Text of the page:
afropounk paris: spellbound by solange
July 16, 2019
I forgot to speak French. When I turned to the people next to me to share in my excitement during Solange’s AFROPUNK Paris set this past Sunday night — with exclamations like “This is incredible!” and “Yo, she is fucking killing it!” — for a moment, I forgot that I was in France. The people near me spoke French and a little broken English but we didn’t have to be verbally fluent with each other to share in the feeling of the moment. The energy in the room at La Seine Musicale was electric, and Solange Knowles was the dynamo on stage generating it.
Solo’s show was part-performance art, part-party, and part-sermon: she explained how as a young girl going to church camp she witnessed people overcome by the Spirit and how it frightened her. But as she grew older, wiser, and more in tune with herself, she began to listen and to channel this power speaking through her, processing this energy into sound and movement. With an elaborate set that included strobe lights, platforms and stairs, and an enclosure for her drummer, Solange and company radiated sexuality, joy, defiance, healing, and raw power.
A gracious and grateful host, Solo belted out songs like “FUBU” with a fervor reserved for spaces like this one, filled with people who could relate to it. The words “This shit is for US!” had to have hit different for her as she looked out at sea of Brown people of all sizes, shapes and shades with the knowledge that these messages were meant to affirm and strengthen them. She explained the power of manifestation and how she propelled herself with the mantra of “Things I Imagined”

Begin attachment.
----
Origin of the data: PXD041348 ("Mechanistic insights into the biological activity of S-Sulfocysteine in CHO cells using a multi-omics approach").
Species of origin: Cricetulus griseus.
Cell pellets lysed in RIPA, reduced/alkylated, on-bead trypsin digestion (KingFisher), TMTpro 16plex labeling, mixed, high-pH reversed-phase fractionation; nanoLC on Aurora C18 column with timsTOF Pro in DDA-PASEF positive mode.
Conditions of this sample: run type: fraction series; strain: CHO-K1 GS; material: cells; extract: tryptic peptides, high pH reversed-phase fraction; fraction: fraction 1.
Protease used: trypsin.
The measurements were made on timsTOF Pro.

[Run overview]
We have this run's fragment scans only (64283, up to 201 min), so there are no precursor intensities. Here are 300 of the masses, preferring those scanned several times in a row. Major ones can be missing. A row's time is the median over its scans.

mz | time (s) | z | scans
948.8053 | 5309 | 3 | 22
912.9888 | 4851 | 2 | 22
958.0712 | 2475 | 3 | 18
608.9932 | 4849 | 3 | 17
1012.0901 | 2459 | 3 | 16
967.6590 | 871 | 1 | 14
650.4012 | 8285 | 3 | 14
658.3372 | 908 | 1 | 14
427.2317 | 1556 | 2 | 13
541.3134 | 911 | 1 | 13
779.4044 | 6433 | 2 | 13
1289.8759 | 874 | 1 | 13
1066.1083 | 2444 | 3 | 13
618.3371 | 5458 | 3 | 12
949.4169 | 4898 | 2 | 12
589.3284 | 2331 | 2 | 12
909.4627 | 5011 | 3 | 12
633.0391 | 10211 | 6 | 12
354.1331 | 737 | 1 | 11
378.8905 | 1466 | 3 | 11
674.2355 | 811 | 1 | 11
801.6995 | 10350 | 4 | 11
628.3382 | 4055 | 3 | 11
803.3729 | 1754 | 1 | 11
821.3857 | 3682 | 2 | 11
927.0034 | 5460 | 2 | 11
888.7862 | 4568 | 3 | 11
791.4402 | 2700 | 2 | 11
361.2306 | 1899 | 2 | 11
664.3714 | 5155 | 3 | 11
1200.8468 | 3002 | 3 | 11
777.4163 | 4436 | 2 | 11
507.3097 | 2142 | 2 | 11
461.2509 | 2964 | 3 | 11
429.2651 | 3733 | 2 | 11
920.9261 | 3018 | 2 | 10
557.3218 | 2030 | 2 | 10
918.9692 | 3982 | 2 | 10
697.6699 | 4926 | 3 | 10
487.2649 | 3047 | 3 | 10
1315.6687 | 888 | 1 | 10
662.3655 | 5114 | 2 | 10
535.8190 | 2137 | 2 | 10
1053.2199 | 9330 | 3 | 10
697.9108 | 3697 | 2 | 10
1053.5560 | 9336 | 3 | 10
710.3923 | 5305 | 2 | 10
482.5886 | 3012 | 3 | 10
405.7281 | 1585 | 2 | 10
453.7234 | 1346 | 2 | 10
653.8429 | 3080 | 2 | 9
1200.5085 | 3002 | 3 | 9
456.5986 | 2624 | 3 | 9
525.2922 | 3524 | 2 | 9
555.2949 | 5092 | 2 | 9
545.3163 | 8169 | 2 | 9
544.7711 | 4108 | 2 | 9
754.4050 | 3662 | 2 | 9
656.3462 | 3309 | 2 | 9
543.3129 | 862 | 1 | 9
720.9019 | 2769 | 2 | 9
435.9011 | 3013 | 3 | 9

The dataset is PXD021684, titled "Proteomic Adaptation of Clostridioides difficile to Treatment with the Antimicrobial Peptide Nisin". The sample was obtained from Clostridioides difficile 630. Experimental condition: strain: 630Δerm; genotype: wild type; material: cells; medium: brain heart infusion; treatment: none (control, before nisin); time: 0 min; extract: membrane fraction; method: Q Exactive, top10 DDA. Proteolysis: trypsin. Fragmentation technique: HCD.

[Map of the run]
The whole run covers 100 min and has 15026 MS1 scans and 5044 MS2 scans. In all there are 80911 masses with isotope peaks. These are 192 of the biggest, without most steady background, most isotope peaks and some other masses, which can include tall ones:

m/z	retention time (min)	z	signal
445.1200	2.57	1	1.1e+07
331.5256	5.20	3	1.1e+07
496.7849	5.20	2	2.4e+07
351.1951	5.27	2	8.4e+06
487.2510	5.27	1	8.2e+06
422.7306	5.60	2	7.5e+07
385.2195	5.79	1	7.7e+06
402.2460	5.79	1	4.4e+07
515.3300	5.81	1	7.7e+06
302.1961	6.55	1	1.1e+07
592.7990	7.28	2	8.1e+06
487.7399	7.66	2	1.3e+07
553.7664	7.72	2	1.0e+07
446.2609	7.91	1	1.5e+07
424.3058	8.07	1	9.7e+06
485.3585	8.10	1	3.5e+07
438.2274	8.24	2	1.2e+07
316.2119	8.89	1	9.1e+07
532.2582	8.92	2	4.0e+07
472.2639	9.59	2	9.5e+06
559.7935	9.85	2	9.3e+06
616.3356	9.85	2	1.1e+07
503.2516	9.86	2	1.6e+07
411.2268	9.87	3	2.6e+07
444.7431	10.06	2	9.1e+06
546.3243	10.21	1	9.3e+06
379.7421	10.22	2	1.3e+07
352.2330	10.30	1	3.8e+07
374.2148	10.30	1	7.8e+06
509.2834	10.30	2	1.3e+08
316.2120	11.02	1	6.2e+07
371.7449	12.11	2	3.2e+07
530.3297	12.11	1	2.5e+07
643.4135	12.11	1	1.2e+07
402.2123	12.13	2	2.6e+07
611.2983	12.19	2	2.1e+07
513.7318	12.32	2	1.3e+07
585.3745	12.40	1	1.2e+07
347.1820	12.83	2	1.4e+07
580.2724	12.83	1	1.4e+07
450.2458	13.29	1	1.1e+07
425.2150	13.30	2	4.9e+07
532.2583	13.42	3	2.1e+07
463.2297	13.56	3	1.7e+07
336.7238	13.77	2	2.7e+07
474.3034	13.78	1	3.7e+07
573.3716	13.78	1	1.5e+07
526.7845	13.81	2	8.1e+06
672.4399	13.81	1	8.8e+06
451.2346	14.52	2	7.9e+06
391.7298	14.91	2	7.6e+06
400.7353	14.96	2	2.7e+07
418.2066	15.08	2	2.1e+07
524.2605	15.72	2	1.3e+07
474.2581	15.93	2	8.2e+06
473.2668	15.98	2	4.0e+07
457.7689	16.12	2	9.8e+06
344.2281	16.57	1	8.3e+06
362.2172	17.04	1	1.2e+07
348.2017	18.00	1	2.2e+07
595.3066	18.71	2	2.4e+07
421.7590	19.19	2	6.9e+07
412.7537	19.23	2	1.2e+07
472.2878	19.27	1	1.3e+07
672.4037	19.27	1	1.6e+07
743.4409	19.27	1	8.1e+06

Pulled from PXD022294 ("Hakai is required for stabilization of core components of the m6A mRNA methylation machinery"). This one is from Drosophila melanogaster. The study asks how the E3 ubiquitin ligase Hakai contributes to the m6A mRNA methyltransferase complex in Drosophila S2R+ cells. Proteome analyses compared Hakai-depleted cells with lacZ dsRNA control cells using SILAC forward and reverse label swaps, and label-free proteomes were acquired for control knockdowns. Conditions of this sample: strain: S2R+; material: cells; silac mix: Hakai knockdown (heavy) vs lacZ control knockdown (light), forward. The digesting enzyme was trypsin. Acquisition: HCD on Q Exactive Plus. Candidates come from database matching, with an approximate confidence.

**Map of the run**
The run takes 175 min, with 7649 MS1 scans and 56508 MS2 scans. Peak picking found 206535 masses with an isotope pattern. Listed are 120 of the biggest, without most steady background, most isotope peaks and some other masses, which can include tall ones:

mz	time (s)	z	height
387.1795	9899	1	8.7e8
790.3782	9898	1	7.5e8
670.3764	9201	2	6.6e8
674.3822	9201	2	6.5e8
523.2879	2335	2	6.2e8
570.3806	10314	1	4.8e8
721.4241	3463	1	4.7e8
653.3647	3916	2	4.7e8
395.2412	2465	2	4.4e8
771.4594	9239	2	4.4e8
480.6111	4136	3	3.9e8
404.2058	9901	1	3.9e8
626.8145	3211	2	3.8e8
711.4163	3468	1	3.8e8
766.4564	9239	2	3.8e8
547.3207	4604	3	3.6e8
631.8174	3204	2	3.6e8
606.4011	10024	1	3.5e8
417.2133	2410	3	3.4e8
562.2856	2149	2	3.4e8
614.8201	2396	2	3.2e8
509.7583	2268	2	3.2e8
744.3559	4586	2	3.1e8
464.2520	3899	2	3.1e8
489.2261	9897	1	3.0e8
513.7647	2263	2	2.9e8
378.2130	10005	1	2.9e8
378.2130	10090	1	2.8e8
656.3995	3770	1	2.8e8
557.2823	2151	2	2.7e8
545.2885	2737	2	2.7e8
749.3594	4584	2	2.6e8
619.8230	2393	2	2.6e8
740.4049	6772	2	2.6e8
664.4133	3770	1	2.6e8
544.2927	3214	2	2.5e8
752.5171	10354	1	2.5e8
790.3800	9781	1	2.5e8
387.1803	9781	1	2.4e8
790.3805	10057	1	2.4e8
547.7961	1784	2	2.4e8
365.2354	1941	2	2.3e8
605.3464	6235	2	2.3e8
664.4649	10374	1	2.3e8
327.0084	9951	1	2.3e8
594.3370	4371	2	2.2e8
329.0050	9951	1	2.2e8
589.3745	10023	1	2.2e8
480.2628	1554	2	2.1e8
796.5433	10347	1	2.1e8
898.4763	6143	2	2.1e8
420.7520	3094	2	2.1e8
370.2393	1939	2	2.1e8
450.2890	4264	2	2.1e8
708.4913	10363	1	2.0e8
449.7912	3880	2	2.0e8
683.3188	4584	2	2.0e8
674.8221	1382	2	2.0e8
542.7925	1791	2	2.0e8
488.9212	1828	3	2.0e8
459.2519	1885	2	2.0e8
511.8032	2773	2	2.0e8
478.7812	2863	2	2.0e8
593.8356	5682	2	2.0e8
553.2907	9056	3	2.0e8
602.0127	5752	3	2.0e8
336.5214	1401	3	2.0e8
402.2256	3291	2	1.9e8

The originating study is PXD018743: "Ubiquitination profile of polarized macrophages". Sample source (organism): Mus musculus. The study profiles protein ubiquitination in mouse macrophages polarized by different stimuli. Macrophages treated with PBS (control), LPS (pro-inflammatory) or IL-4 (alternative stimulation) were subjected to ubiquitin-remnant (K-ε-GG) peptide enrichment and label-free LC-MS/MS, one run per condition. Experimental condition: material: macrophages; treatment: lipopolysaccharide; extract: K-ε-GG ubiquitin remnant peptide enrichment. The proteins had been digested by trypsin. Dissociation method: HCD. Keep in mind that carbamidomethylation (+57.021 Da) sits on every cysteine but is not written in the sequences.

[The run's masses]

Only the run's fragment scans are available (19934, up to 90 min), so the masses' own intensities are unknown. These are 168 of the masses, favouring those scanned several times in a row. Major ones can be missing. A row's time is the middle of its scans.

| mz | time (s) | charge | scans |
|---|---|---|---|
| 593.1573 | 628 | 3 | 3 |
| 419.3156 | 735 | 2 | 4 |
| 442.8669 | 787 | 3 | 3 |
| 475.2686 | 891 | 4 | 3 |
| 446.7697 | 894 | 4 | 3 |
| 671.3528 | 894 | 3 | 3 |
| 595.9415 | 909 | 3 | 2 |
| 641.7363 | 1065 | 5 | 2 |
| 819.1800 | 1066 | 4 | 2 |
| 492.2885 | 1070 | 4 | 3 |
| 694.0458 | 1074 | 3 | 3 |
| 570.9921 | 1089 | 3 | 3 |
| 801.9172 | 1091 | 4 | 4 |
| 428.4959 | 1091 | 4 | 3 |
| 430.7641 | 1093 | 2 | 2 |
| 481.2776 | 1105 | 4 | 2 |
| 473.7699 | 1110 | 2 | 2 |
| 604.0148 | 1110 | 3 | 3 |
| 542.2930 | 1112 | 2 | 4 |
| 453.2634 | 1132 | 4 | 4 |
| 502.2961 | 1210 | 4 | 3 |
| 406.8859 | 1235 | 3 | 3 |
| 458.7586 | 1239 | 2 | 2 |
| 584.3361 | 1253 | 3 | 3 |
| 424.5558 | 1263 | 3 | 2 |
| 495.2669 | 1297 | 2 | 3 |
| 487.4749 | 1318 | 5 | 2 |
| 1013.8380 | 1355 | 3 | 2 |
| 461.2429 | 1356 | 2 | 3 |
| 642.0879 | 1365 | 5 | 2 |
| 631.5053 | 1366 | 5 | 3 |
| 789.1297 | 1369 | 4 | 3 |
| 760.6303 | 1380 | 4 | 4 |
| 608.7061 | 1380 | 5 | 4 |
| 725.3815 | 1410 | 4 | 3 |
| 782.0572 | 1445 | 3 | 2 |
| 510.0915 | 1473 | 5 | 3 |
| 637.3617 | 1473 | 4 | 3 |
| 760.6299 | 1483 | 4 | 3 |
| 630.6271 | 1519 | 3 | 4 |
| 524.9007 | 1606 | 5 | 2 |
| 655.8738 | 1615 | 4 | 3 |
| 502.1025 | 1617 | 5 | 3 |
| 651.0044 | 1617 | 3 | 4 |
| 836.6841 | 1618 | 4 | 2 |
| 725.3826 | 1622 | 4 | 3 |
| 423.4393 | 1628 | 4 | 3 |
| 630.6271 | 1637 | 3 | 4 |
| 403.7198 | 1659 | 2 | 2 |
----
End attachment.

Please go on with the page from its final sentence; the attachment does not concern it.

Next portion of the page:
Solange’s voice was pitch perfect and emotive. Her choreography was simple, yet striking. She, her band and dancers mixed the synchronized interpretive dance movements we’d seen in videos like “Don’t Touch My Hair” with moments of impromptu child-like expression that had her breaking out into fits of hair-tossing and dropping to her knees, to literally get down on the floor like on “Stay Flo.” This was a celebration of Blackness and Black femininity, as she surprised us with a dancer who, atop the highest platform on the stage, literally elevated twerking to the level of high art. Solo and her dancers strutted across the stage, exuding sexuality and power. The brass players in her band, with their coordinated steps exemplifying that special brand of Black cool present in the jazz musicians of days past.
I turned to my left and my right to see clusters of Black women and men getting their LIVES, singing along to “Cranes In The Sky” like it soundtracked their own struggle to find happiness in a world that seems bent on snatching it away. I smiled ear to ear and looked at Brown faces that smiled back in. This is what it means to be present. Then Solange asked the thousands of people in the audience to breathe in the moment. To leave our phones in our pockets and purses just for a few minutes so that we could have some fun, then she launched into her hit “Losing You” inciting a revelry in the crowd.
The performance marked the culmination of all the good vibes of AFROPUNK Paris, and the smiling Brown faces of strangers all of a sudden seemed familiar. No, more than that, familial. We felt connected to one another, to the Diaspora and of course to the woman on stage — a feeling like no other.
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